Biden’s back-to-school boost

Anant S., Staff Writer

President Biden has allotted $175 billion for the reopening K-12 schools and institutes of higher education around the country. 

The newly inaugurated President aims to reopen the majority of public schools within his first 100 days in office invoking the Defense Production Act (DPA) and cooperating with the Federal Emergency Management Agency (FEMA).

These plans are just a fraction of a larger $1.9 trillion coronavirus relief plan that is moving through Congress. If passed, this plan will distribute over $130 billion to k-12 schools throughout the country.

The plan delineates the different aspects of reopening schools safely, the first of which is providing ample supplies to schools, including hand sanitizer and personal protective equipment (PPE).

According to the White House, schools “need reliable access to supplies like masks and sanitizing products, as well as tests to implement regular COVID-19 screening,” and President Biden will “expand the availability of these supplies to meet schools’ needs, using the Defense Production Act (DPA) as necessary.”

According to FEMA, the DPA states “The President is authorized to allocate materials, services, and facilities… to such extent as he shall deem necessary or appropriate to promote the national defense.”

If used, the President can hasten production of PPE and tests, bringing on site testing and more PPE to schools.

President Biden will also be “directing FEMA to fully reimburse states for the cost of National Guard personnel and emergency supplies, including emergency supplies like PPE for schools and child care providers,” according to the White House.

These policies can help make schools safer containing the spread of COVID and can also have an effect on remote students’ decisions to attend in-person school.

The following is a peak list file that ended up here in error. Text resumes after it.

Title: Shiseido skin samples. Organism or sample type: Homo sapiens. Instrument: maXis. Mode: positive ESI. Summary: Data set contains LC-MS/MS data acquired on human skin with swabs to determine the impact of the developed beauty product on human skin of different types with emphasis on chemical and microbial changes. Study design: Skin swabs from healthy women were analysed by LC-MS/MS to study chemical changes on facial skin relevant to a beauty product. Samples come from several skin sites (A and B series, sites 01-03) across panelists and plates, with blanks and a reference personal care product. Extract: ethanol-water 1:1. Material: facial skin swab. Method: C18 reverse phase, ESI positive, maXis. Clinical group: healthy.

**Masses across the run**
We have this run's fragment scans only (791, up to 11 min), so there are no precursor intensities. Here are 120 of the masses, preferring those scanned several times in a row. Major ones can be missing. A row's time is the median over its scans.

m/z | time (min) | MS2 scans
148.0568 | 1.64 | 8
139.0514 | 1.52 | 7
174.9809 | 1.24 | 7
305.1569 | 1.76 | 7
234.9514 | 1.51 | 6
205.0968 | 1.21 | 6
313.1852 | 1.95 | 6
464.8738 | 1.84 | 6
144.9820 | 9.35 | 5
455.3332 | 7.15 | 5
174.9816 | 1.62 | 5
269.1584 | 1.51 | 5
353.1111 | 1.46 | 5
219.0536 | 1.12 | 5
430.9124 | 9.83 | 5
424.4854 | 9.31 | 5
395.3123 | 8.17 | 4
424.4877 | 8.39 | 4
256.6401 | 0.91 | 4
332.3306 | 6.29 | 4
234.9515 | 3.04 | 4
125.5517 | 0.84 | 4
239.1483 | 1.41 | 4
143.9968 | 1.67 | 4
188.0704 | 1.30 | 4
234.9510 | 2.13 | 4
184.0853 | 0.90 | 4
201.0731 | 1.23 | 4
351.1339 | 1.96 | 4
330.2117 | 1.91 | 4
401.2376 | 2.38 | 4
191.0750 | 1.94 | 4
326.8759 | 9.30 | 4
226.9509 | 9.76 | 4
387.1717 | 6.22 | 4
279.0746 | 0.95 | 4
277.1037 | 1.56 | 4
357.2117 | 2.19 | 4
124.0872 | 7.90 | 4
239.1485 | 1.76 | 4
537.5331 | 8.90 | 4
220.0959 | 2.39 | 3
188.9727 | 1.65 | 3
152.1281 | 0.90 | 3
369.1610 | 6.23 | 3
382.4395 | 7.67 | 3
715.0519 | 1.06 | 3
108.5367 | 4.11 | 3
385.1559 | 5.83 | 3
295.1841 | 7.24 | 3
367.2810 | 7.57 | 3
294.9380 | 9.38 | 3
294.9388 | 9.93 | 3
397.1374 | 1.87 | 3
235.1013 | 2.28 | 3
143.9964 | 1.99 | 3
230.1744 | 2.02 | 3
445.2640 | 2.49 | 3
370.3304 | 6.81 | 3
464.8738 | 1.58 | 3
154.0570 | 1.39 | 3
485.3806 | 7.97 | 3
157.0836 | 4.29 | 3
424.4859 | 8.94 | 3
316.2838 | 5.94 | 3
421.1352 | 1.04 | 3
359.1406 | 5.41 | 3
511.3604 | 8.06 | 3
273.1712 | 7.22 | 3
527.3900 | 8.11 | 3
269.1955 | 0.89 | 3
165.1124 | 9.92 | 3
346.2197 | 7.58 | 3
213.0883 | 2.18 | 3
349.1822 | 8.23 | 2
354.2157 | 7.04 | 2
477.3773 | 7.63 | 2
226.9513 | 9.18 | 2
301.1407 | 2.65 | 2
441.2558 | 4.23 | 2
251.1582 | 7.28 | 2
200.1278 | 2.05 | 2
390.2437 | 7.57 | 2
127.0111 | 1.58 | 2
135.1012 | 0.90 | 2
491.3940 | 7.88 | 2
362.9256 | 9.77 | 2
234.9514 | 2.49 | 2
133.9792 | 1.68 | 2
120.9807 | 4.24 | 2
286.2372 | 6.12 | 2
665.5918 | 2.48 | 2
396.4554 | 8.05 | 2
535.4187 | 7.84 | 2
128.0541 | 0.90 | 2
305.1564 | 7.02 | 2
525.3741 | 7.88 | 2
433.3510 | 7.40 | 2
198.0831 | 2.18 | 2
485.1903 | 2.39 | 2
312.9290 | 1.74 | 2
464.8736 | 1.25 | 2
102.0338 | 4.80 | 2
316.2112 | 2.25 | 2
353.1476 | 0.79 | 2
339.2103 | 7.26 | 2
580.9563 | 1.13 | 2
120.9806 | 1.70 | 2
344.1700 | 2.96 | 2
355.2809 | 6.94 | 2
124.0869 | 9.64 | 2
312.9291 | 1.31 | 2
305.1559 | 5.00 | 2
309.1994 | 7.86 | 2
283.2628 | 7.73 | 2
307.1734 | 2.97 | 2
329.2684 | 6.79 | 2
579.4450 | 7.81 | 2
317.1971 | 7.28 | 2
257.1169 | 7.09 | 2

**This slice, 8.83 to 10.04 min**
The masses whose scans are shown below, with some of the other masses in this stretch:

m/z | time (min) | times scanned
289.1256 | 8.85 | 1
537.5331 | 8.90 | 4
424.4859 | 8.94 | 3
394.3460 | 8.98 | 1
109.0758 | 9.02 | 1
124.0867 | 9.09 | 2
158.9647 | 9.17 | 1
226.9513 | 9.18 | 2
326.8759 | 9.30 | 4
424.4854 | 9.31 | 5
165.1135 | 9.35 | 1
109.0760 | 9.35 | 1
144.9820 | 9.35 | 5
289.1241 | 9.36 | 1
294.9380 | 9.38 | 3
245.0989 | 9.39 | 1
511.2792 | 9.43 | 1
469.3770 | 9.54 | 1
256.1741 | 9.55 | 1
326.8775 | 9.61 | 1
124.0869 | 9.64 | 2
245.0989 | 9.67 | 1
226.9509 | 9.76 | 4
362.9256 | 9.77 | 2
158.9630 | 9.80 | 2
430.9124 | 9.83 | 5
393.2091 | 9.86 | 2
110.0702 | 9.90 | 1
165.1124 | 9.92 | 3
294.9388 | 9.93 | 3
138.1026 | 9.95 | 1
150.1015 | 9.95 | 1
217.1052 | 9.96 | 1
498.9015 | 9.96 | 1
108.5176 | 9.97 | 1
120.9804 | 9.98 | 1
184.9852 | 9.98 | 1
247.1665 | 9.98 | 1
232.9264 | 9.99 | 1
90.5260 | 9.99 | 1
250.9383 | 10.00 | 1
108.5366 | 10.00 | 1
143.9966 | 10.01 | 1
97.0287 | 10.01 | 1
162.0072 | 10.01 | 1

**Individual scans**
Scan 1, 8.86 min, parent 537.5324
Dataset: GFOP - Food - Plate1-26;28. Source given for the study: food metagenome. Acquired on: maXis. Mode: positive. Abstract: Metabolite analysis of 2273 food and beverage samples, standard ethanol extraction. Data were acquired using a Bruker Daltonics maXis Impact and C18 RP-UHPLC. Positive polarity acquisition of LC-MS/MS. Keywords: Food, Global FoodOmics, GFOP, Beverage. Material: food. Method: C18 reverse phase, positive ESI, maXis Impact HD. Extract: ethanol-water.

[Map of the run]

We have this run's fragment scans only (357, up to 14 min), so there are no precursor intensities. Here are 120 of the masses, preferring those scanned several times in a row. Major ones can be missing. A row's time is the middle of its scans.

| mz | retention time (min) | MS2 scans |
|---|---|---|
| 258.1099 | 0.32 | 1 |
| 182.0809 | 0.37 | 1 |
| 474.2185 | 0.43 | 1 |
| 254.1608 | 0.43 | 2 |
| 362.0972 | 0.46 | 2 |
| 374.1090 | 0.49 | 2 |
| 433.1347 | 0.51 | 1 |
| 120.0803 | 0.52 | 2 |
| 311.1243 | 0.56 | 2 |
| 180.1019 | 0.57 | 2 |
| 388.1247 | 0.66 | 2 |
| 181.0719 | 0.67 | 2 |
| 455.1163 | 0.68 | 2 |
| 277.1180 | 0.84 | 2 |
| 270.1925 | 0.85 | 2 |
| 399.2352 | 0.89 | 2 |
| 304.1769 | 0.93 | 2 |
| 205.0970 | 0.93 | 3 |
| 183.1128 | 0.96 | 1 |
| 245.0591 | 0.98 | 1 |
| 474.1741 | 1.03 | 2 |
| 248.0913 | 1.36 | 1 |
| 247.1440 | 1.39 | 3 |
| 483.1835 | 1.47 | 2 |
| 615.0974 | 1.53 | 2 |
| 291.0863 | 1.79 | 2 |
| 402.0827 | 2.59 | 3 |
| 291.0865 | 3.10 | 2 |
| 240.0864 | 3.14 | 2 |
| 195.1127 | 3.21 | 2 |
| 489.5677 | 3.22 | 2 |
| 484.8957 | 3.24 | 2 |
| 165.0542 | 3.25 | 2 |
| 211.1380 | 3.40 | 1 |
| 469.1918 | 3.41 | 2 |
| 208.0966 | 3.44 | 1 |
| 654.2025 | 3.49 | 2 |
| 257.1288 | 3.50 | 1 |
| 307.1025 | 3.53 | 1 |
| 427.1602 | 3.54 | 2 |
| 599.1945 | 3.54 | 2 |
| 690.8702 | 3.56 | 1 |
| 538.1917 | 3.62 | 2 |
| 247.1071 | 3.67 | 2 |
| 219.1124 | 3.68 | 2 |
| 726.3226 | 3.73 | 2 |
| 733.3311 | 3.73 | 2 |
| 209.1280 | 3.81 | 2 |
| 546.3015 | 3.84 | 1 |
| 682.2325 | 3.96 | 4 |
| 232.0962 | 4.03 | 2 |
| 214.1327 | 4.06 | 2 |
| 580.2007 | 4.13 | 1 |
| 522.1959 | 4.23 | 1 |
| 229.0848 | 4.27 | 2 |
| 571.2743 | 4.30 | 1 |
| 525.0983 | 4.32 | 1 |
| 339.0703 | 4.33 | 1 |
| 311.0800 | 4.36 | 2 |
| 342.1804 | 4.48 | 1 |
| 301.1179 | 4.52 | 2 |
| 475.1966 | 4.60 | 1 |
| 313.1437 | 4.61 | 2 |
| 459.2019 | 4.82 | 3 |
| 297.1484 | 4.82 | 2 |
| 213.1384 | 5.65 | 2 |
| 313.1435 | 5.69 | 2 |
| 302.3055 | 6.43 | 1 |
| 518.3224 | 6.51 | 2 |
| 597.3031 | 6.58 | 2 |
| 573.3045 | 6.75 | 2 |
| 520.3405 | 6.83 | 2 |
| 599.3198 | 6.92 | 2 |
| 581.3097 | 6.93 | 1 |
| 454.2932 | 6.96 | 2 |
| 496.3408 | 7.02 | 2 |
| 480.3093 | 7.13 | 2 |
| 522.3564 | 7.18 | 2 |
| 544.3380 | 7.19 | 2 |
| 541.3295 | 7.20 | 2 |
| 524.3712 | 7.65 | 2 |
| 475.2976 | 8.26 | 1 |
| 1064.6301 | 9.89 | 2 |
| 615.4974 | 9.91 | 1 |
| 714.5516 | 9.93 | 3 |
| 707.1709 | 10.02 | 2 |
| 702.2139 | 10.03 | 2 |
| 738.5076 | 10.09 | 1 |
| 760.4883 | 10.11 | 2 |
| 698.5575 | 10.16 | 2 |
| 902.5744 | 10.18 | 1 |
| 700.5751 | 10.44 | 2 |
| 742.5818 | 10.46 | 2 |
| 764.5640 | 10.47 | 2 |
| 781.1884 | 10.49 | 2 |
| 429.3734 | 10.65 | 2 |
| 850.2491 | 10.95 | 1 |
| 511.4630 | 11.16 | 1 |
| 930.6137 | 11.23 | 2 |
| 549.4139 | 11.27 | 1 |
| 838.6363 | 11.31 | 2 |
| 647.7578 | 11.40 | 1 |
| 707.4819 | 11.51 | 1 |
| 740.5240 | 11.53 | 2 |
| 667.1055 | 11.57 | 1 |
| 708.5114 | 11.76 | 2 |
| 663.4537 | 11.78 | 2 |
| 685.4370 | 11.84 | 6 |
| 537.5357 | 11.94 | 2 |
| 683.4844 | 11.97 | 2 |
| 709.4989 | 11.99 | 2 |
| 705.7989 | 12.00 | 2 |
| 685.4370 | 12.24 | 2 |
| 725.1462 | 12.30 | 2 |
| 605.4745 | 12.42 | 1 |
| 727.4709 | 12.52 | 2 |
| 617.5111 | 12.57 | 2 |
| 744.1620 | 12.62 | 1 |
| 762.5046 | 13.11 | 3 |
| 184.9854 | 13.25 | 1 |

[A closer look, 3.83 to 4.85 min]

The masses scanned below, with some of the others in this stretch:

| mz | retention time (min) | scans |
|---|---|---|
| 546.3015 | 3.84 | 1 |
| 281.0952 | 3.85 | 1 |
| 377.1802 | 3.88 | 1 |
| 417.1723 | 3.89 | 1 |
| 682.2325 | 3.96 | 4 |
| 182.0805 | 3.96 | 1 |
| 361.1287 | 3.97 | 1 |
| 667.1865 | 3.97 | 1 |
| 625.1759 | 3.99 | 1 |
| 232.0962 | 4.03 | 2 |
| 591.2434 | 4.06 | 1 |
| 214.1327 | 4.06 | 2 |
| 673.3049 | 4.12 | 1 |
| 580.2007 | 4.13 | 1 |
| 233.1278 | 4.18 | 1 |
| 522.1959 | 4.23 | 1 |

“If there are more precautions I’d definitely feel more comfortable, especially because I [live with] high-risk [family members] and don’t want to get them sick,” said freshman Anna R. via text message.

Yet, some fully remote students aren’t planning on returning to school so soon.

“I would like to see on site testing, but it would not make me comfortable enough to go to school,” said freshman Jonathan Z. via text message.

Like Jonathan, many students are still remaining fully virtual, and there are positives and negatives to this decision. 

“Class is much more flexible. All I have to do is log onto zoom at the time the class starts,” said Jonathan Z.

This flexibility does come at a cost, however, as lessons aren’t as engaging. Distractions can factor into students’ learning experiences, as well. Some classes taught in person at Commack High School are not being taught remotely. 

“Advanced classes or French classes [aren’t offered] online,” said Anna R. 

Although the light at the end of this tunnel is visible, there are still many changes that need to be made before society can return to normal. The reopening of schools is an important step, in which the Biden Administration has placed emphasis on.🔳